“India could have 1 billion digital health users by 2030”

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The National health policy 2017 envisions a Digital Health Technology Ecosystem. Recognising the integral role of technology (eHealth, mHealth, Cloud, Internet of things, wearables, etc.) in the healthcare delivery, a National Digital Health Authority (NDHA) has to be set up to regulate, develop and deploy digital health across the continuum of care. The policy advocates the extensive deployment of digital tools for improving the efficiency and outcome of the healthcare system. The policy aims at an integrated health information system that serves the needs of all stakeholders and enhances efficiency, transparency, and citizen experience. The goal is to deliver better health outcomes regarding access, quality, affordability, lowering of disease burden, and efficient monitoring of health entitlements to citizens.

Efforts towards having a National Digital Health Platform started in 2018, with the concept of National Health Stack, which eventually evolved to National Digital health blueprint and now launched as National Digital Health Mission, by the Hon’ble Prime Minister, on 15th August 2020.

Parallel efforts were going on in the form of Integrated Health Information Platform (IHIP). The primary objective is the introduction of EHR into the medical system, focusing on the continuum of care. PMJAY 2.0 IT platform aims to integrate insurances and other provider-level media. Eventually, both of these are combined to complete the loop.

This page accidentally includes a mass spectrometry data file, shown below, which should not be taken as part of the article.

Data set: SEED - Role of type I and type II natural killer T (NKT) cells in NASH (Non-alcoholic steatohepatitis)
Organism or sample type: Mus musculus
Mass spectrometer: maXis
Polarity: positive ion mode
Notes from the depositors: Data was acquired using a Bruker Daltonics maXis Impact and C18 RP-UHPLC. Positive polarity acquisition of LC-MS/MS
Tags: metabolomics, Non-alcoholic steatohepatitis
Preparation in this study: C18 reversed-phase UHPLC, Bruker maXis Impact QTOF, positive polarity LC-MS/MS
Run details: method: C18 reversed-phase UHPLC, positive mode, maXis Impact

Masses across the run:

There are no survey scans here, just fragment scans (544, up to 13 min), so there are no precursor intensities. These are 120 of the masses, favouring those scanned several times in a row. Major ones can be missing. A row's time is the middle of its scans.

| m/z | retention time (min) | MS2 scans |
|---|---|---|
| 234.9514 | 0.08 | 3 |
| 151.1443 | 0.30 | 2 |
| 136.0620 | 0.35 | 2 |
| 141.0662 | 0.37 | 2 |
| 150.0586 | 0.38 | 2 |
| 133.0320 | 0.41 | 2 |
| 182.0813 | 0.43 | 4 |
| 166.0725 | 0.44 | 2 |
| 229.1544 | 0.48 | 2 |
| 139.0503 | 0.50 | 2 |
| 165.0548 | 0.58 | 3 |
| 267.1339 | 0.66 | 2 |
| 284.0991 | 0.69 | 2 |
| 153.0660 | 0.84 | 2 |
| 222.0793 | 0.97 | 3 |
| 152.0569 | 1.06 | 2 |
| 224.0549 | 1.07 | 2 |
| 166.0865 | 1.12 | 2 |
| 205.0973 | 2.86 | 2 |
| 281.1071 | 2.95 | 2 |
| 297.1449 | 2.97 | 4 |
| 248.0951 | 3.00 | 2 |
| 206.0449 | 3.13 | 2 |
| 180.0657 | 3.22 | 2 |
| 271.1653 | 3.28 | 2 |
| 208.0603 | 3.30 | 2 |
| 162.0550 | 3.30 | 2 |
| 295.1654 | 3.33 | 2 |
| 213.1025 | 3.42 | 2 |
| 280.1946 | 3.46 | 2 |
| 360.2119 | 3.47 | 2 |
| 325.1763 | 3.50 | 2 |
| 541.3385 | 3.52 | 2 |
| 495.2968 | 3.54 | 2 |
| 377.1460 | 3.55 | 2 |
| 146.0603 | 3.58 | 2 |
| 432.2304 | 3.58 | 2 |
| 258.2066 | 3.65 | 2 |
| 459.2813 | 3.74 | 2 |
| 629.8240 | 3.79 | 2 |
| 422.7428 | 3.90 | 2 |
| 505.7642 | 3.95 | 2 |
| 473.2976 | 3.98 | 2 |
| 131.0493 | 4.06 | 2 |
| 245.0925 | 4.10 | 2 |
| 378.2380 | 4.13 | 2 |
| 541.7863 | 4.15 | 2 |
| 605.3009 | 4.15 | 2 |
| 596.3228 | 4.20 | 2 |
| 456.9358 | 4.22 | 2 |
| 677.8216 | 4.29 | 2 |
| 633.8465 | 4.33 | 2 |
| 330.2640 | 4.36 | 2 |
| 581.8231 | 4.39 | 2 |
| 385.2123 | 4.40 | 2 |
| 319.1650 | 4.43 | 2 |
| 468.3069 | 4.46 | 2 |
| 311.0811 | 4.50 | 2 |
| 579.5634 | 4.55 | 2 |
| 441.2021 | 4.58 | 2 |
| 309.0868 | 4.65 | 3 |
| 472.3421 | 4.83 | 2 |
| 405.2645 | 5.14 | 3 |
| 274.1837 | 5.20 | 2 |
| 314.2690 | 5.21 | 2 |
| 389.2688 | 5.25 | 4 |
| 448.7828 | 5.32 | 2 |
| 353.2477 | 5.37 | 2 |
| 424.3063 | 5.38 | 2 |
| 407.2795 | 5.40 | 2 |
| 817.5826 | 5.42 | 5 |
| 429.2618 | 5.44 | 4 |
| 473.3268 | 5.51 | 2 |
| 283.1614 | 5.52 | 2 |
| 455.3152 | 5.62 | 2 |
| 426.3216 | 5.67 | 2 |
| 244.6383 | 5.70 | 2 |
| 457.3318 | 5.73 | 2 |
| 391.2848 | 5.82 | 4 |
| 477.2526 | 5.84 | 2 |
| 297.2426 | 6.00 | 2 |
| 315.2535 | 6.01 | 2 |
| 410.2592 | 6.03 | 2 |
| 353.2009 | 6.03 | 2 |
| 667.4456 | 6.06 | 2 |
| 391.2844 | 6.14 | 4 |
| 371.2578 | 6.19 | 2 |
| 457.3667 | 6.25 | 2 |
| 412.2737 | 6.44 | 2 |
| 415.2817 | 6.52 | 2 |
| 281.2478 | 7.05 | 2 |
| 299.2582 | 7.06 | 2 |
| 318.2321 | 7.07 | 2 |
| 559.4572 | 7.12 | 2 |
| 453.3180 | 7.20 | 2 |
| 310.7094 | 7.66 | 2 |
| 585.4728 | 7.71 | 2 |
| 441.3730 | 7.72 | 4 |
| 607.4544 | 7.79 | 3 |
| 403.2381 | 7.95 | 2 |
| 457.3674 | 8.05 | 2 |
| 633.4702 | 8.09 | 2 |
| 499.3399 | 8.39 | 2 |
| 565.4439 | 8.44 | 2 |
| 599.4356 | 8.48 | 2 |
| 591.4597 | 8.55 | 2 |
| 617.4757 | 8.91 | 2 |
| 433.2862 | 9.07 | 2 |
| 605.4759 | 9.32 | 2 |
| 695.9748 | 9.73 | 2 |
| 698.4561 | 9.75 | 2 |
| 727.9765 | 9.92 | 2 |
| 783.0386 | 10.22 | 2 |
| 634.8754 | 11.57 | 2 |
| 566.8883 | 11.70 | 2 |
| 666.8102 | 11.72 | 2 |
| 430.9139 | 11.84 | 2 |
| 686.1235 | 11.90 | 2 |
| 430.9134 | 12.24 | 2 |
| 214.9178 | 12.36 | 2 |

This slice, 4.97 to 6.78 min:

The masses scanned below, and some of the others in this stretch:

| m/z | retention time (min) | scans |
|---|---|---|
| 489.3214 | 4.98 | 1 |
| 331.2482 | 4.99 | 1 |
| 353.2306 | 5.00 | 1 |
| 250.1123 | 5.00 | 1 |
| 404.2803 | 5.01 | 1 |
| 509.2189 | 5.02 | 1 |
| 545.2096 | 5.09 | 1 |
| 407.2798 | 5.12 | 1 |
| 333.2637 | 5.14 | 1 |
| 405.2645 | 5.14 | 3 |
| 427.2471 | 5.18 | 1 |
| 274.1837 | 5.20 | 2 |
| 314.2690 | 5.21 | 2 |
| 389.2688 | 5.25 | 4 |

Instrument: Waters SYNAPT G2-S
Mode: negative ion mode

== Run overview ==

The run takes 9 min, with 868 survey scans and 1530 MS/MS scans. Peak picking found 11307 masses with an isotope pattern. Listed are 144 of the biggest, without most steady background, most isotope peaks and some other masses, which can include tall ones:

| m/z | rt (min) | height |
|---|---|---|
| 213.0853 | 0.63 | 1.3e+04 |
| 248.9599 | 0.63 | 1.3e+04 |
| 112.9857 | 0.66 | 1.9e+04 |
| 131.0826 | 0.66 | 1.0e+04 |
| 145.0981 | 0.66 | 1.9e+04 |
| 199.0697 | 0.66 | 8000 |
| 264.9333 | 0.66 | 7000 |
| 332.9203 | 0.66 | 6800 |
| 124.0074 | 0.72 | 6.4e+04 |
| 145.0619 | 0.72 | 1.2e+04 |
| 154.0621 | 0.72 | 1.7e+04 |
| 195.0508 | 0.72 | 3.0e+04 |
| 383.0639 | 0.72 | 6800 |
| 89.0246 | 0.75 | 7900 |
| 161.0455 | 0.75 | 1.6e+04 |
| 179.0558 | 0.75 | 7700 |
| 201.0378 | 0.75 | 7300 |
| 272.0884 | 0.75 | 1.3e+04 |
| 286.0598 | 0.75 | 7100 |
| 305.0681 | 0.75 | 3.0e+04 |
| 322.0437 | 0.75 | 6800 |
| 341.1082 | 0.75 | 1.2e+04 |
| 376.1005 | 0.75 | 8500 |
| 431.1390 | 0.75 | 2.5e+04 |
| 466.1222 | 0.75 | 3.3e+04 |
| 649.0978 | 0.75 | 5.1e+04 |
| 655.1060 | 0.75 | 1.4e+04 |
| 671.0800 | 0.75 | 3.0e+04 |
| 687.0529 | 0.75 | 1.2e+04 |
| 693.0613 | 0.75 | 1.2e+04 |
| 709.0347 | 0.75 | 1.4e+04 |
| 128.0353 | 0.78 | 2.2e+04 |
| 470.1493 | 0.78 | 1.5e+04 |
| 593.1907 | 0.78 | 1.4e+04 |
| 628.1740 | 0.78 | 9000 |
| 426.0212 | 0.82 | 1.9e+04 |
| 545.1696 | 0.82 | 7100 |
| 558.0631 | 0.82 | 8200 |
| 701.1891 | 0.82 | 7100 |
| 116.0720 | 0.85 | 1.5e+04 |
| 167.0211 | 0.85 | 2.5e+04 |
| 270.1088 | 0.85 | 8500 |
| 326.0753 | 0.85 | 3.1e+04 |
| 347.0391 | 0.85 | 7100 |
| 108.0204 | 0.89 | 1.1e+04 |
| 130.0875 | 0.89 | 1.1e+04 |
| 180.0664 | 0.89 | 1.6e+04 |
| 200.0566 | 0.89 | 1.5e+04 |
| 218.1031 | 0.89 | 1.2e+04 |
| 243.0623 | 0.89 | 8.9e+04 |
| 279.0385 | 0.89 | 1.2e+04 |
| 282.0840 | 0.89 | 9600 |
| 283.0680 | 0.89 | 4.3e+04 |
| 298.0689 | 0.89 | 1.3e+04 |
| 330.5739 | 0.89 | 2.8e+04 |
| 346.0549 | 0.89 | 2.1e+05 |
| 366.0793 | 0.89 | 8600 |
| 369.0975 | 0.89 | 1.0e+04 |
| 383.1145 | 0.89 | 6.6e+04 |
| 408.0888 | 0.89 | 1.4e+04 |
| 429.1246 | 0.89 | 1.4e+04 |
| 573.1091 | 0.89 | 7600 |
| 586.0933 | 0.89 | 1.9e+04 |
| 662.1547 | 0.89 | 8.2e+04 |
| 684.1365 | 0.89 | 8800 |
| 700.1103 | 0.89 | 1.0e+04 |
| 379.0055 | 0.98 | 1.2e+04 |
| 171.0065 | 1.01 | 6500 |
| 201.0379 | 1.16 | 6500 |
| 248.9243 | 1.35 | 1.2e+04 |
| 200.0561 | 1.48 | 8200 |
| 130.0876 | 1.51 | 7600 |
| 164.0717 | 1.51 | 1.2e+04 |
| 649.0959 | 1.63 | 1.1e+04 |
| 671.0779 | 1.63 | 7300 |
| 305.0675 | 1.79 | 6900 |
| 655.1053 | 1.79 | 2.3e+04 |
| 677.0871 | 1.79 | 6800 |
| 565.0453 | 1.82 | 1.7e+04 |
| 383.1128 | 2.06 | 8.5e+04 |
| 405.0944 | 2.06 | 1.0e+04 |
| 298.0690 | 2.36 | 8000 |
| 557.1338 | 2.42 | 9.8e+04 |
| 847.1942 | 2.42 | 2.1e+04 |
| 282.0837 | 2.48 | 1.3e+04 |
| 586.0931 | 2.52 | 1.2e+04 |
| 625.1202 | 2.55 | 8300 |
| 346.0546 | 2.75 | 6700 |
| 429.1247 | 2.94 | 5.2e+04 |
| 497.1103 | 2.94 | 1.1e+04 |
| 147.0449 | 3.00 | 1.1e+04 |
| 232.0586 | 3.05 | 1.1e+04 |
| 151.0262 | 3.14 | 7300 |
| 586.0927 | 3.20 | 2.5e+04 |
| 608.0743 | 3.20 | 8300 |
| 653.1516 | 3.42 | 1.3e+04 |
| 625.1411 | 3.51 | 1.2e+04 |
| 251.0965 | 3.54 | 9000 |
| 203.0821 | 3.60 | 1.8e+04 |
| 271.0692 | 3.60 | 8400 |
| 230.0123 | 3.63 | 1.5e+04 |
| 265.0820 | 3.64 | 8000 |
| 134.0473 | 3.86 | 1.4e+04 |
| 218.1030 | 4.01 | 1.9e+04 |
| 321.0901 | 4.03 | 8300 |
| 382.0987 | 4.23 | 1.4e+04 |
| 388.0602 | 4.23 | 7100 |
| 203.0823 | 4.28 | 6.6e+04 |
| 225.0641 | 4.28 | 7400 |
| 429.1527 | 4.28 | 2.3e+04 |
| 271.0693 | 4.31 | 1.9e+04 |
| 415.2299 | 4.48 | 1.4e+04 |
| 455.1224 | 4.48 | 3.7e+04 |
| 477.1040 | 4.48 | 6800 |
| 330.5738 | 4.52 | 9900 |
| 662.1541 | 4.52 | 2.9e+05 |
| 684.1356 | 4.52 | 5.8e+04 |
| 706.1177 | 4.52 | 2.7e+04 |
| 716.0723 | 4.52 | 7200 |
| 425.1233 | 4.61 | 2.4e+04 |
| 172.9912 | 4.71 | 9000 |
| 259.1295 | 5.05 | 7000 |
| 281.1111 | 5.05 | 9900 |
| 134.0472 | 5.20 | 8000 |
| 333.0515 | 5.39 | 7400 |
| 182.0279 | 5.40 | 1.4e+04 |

National Digital Health Mission (NDHM) is a technological leapfrog in ensuring equitable healthcare services delivery in India. The NDHM launch has ushered India into a new era of technology enabled health care delivery.

A unique health id will be created for each individual and will provide access to integrated services across different tiers of healthcare delivery which are critical to realizing universal healthcare. The current focus is on Health ID, Health facility registry, Personal Health records, Telemedicine, Digi Doctor, and E- pharmacy.

For the last two years, the country has been facing an unprecedented public health crisis in the form of COVID-19. Since the onset of the pandemic, our state governments have responded with various innovative measures to contain the spread of the virus. The unprecedented challenges caused by COVID-19 were managed collectively by governmental and non-governmental support. The changing dynamics of the COVID-19 infection called for early identification, remote monitoring, and appropriate referral mechanism to reduce the number of severe cases and deaths.

National Teleconsultation Service of the Ministry of Health and Family Welfare is the first telemedicine OPD service offered by the Government. These services aim to provide healthcare services to patients in their homes. Safe & structured video-based clinical consultations between a doctor in a hospital and a patient at his home are enabled.